Clearly, as individual participants in a monetary system beyond our control, we can only make a choice to create a personal plan to adapt to the national monetary policy. As individuals, our situation is analogous to a poker game; you have no control over the hand dealt to you, only how you play your hand – how you adapt to the situation.
The question implied by the aforementioned discussion on money is, what action can the average person take to protect oneself from potential devaluation of currency?
Like currency, all the alternatives – precious metals, real estate, art, etc. – fluctuate in value. When fluctuations in value are relatively small, then you would be wise to go with what you know. However, if you believe that potentially major economic fluctuations are on the horizon, consider the tangible asset that serves a social need, which cannot be stolen or destroyed, and which can be leveraged for cash; real estate. Income-producing properties and properties with natural resources – such as large parcels with water, forests, groves and/or orchards, and animal habitat – will be in demand going forward. In an economic environment where the disproportionate distribution of wealth favors a growing number of nouveau riche, and natural resources are becoming more and more rare, the formula for an increase in real or tangible value is created, regardless of the relative value of currency. In fact, relatively to today’s economic environment, more currency will be required to purchase such properties whether in times of ascending inflation or deflationary spiraling. Regardless of the economy, people will need a place to live and resources to sustain life – all of which originate from real property.
The obvious drawback of locking up currency in real estate is the lack of liquidity. Precious metals and art can be sold – depending on how devalued currency becomes. In the deepest of recessions, such as the economic collapse of 1929 when 12 states did not have even one bank open for business, currency does not mean much.
In times of uncertainty, it may be wise to have a diversified portfolio of tangible assets, the foundation of which is real estate featuring sustainable resources. Something to think about…
Here is what the real estate market in the Julian-Santa Ysabel-Warner Springs general area looks like year-to-date on 15 DEC 2013:
HOMES in the San Diego back country are, on average, are now selling for $246478 at 95% of the offering price in 107 days, which buys 2 bedrooms and 1 baths under 1431 square feet of living space on a little under 4.8 acres of land. The volume of sales and average sales price are down from August of this year due to economic uncertainty and a 1.5% rise in interest rates for home loans. The 119 sales are up 10% from the previous year, with a 9% increase in value for approximately the same square footage and lot size. The distribution of sales breaks down accordingly: 1 sale over $2,000,000; 1 sale between $1,000,000 and $2,000,000; 5 sales between $500,000 and $1,000,000; 6 sales between $400,000 and $500,000; 17 sales between $300,000 and $400,000; the remaining 89 sales below $300,000.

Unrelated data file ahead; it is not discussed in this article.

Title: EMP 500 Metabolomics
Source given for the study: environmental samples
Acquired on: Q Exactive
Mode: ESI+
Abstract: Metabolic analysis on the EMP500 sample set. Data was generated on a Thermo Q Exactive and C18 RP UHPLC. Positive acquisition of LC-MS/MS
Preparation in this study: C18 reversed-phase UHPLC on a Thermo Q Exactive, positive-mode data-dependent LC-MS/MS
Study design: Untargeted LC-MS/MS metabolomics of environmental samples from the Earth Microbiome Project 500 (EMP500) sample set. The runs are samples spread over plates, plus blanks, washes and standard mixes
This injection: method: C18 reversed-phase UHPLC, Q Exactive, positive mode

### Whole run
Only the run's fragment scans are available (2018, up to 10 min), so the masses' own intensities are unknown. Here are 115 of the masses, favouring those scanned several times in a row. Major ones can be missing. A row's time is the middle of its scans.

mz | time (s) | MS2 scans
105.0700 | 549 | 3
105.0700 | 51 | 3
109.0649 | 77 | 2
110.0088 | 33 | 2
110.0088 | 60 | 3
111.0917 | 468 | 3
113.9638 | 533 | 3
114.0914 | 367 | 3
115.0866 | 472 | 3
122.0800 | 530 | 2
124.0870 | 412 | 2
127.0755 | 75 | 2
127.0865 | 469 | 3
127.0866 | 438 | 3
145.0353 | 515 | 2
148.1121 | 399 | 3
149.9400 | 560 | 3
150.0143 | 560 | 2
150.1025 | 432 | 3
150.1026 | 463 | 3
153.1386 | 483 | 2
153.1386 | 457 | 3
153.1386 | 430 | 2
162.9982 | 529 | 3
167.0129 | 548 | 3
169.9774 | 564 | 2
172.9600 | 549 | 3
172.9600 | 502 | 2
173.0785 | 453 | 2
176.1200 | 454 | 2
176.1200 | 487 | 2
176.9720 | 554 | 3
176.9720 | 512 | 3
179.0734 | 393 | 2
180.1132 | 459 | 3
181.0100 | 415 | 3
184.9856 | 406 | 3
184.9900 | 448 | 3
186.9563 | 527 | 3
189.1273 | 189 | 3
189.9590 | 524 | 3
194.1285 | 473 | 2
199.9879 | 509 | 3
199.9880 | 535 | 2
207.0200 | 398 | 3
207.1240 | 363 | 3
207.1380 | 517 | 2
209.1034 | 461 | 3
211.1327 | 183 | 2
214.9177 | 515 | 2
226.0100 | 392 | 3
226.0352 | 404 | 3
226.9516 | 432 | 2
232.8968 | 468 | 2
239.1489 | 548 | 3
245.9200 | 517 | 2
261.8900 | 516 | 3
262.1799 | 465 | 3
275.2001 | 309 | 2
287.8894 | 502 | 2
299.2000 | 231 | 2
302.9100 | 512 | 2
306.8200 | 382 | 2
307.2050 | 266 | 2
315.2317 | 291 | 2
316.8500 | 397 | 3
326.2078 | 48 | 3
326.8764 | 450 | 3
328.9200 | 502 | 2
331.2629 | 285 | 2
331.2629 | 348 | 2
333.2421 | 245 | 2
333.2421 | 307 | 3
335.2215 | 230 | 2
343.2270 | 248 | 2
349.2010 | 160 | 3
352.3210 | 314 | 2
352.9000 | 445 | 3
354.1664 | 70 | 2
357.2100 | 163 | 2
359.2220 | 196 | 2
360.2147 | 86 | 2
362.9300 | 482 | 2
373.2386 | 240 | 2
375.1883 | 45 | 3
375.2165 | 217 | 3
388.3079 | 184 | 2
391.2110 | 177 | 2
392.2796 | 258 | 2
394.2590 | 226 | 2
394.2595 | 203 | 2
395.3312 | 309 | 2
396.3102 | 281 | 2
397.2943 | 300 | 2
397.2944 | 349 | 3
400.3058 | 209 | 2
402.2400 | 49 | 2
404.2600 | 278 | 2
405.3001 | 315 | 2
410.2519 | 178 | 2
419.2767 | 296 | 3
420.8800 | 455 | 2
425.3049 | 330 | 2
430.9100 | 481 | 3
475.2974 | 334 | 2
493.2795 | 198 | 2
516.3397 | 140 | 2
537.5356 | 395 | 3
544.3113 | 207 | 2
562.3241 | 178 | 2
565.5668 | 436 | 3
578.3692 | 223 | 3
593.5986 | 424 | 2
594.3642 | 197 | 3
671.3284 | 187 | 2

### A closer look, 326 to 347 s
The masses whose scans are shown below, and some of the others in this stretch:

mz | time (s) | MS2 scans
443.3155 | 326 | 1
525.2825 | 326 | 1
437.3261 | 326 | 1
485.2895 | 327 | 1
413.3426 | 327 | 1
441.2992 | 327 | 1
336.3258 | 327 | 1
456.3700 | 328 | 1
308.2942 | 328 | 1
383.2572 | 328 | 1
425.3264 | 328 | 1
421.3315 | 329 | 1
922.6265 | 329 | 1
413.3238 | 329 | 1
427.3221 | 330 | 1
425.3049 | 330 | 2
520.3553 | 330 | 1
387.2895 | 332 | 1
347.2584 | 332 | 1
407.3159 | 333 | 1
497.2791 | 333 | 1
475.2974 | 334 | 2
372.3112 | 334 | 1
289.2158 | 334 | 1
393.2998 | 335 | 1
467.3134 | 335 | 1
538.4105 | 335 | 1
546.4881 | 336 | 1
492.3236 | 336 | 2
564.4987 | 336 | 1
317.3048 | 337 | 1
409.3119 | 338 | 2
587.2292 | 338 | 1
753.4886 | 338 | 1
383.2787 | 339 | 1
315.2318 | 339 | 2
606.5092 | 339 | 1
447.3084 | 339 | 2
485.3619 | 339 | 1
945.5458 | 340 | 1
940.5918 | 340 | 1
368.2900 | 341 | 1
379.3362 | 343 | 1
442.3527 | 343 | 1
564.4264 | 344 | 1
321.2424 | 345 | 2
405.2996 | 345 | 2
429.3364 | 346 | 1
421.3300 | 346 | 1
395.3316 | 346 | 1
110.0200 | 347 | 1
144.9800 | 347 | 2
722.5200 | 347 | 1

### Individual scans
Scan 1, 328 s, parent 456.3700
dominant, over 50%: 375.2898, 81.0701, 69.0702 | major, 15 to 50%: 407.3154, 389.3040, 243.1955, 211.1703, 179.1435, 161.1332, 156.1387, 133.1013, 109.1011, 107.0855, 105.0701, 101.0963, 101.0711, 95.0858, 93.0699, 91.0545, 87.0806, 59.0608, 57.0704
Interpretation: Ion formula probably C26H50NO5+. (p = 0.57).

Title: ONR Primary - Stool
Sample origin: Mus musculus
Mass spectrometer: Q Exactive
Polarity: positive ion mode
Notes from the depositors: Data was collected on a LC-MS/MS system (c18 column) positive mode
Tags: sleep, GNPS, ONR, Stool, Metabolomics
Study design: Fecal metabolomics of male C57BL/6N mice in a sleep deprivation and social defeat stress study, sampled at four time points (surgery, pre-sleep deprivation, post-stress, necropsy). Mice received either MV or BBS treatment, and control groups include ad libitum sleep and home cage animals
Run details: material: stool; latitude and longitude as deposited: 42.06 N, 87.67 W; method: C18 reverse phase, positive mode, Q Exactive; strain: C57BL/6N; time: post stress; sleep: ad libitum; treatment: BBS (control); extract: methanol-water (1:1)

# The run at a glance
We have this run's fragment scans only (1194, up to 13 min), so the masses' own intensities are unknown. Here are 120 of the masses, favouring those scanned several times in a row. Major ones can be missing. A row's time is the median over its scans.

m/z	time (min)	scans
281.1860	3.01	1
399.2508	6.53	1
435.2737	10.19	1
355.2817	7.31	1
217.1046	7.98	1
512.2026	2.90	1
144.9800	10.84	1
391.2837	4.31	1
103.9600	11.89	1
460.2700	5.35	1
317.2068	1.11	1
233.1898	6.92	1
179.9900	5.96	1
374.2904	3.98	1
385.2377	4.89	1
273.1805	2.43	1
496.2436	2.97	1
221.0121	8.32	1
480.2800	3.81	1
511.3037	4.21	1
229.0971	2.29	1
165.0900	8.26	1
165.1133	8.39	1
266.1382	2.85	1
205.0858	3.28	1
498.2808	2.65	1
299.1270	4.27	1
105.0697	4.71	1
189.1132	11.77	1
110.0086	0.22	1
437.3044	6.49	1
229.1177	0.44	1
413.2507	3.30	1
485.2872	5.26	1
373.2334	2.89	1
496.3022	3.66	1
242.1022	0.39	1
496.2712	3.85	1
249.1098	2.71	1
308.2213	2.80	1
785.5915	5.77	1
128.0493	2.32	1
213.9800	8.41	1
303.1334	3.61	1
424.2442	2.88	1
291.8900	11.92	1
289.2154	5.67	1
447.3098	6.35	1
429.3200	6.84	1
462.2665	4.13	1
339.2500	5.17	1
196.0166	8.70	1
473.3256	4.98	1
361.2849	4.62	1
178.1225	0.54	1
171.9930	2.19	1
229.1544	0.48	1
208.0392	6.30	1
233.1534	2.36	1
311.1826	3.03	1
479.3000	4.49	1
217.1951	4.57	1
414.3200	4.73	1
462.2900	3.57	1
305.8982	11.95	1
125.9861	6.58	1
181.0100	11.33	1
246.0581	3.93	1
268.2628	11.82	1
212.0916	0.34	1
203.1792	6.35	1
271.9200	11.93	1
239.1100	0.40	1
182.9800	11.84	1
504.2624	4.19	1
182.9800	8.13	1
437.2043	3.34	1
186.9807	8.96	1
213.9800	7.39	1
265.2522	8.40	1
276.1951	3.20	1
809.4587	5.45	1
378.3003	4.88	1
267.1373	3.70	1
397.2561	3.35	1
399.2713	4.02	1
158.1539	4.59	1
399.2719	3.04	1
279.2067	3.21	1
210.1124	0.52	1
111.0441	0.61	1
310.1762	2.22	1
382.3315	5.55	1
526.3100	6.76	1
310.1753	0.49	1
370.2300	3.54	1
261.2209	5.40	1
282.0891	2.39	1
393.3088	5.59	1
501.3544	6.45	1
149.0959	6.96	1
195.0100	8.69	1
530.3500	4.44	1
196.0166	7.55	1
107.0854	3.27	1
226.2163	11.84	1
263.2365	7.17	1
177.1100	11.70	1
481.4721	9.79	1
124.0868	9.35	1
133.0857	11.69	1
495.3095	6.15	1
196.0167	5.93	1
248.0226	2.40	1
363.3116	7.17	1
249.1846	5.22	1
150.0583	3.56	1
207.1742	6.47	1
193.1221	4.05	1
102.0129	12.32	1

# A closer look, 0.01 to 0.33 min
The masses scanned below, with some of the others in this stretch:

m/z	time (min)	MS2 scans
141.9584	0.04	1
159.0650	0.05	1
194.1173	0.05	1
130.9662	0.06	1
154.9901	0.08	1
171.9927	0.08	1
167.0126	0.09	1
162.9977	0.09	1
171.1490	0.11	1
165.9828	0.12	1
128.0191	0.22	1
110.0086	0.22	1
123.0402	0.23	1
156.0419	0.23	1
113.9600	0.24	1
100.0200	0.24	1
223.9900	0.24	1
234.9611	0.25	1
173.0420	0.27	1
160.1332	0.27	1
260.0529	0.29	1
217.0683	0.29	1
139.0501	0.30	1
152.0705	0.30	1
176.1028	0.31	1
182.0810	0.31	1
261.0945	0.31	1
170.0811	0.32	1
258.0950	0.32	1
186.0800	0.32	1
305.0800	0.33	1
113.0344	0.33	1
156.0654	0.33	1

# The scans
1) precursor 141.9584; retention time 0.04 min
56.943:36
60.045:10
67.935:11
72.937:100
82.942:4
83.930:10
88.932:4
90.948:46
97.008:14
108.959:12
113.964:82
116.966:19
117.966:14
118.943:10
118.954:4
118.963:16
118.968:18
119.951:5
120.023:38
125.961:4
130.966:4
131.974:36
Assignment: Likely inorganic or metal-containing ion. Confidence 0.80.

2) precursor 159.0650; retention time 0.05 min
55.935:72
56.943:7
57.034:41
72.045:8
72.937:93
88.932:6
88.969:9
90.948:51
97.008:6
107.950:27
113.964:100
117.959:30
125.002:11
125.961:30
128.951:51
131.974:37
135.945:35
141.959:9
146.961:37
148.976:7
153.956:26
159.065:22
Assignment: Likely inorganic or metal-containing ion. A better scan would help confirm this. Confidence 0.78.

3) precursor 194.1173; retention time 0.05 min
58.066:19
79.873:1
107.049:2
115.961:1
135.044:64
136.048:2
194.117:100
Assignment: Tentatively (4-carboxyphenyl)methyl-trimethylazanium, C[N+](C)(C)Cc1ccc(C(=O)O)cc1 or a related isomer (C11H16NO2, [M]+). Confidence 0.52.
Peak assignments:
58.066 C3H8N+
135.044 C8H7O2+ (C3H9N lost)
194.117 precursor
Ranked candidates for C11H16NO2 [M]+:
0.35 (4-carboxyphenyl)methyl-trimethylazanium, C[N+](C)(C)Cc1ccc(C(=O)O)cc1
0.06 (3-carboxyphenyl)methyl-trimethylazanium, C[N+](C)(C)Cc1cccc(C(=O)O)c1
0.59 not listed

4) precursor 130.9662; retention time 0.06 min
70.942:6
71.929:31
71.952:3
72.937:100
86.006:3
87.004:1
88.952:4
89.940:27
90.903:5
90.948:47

LAND sales have shown little signs of improvement. Statistically, a parcel of 23.92 acres will cost $138,184 at 85% of the asking price after 173 days on the market. The average sales price is down over $20,000 per sale since August. To date this year, there have been 48 sales in the 5 zip code back country area, an increase of 33% over the same period last year, with the average change in value down over $90,000. However, marketing time is about half of what it was last year. It appears from the data that land value is not deteriorating, but has not yet begun to appreciate despite signs of an increase in demand.
COMMERCIAL real estate sales in the back country parallel land, with much less volume. Last year there was one sale at $937,000, and three back country sales this year totaling $920,000, or $306,667 per sale, with an average market time of 1,048 days.
My interpretation of these data is that the San Diego County back country real estate market, arbitrarily defined here as the area within the county exceeding 3000 feet in elevation, is showing empirical signs of an upward trend in, first, the volume of sales, followed by a sustainable rate of appreciation mirroring the trend now occurring west of the Alpine-Ramona-Valley Center meridian.
If you would like more information regarding the current state of real estate affairs in San Diego County, please contact Donn Bree for a free consultation.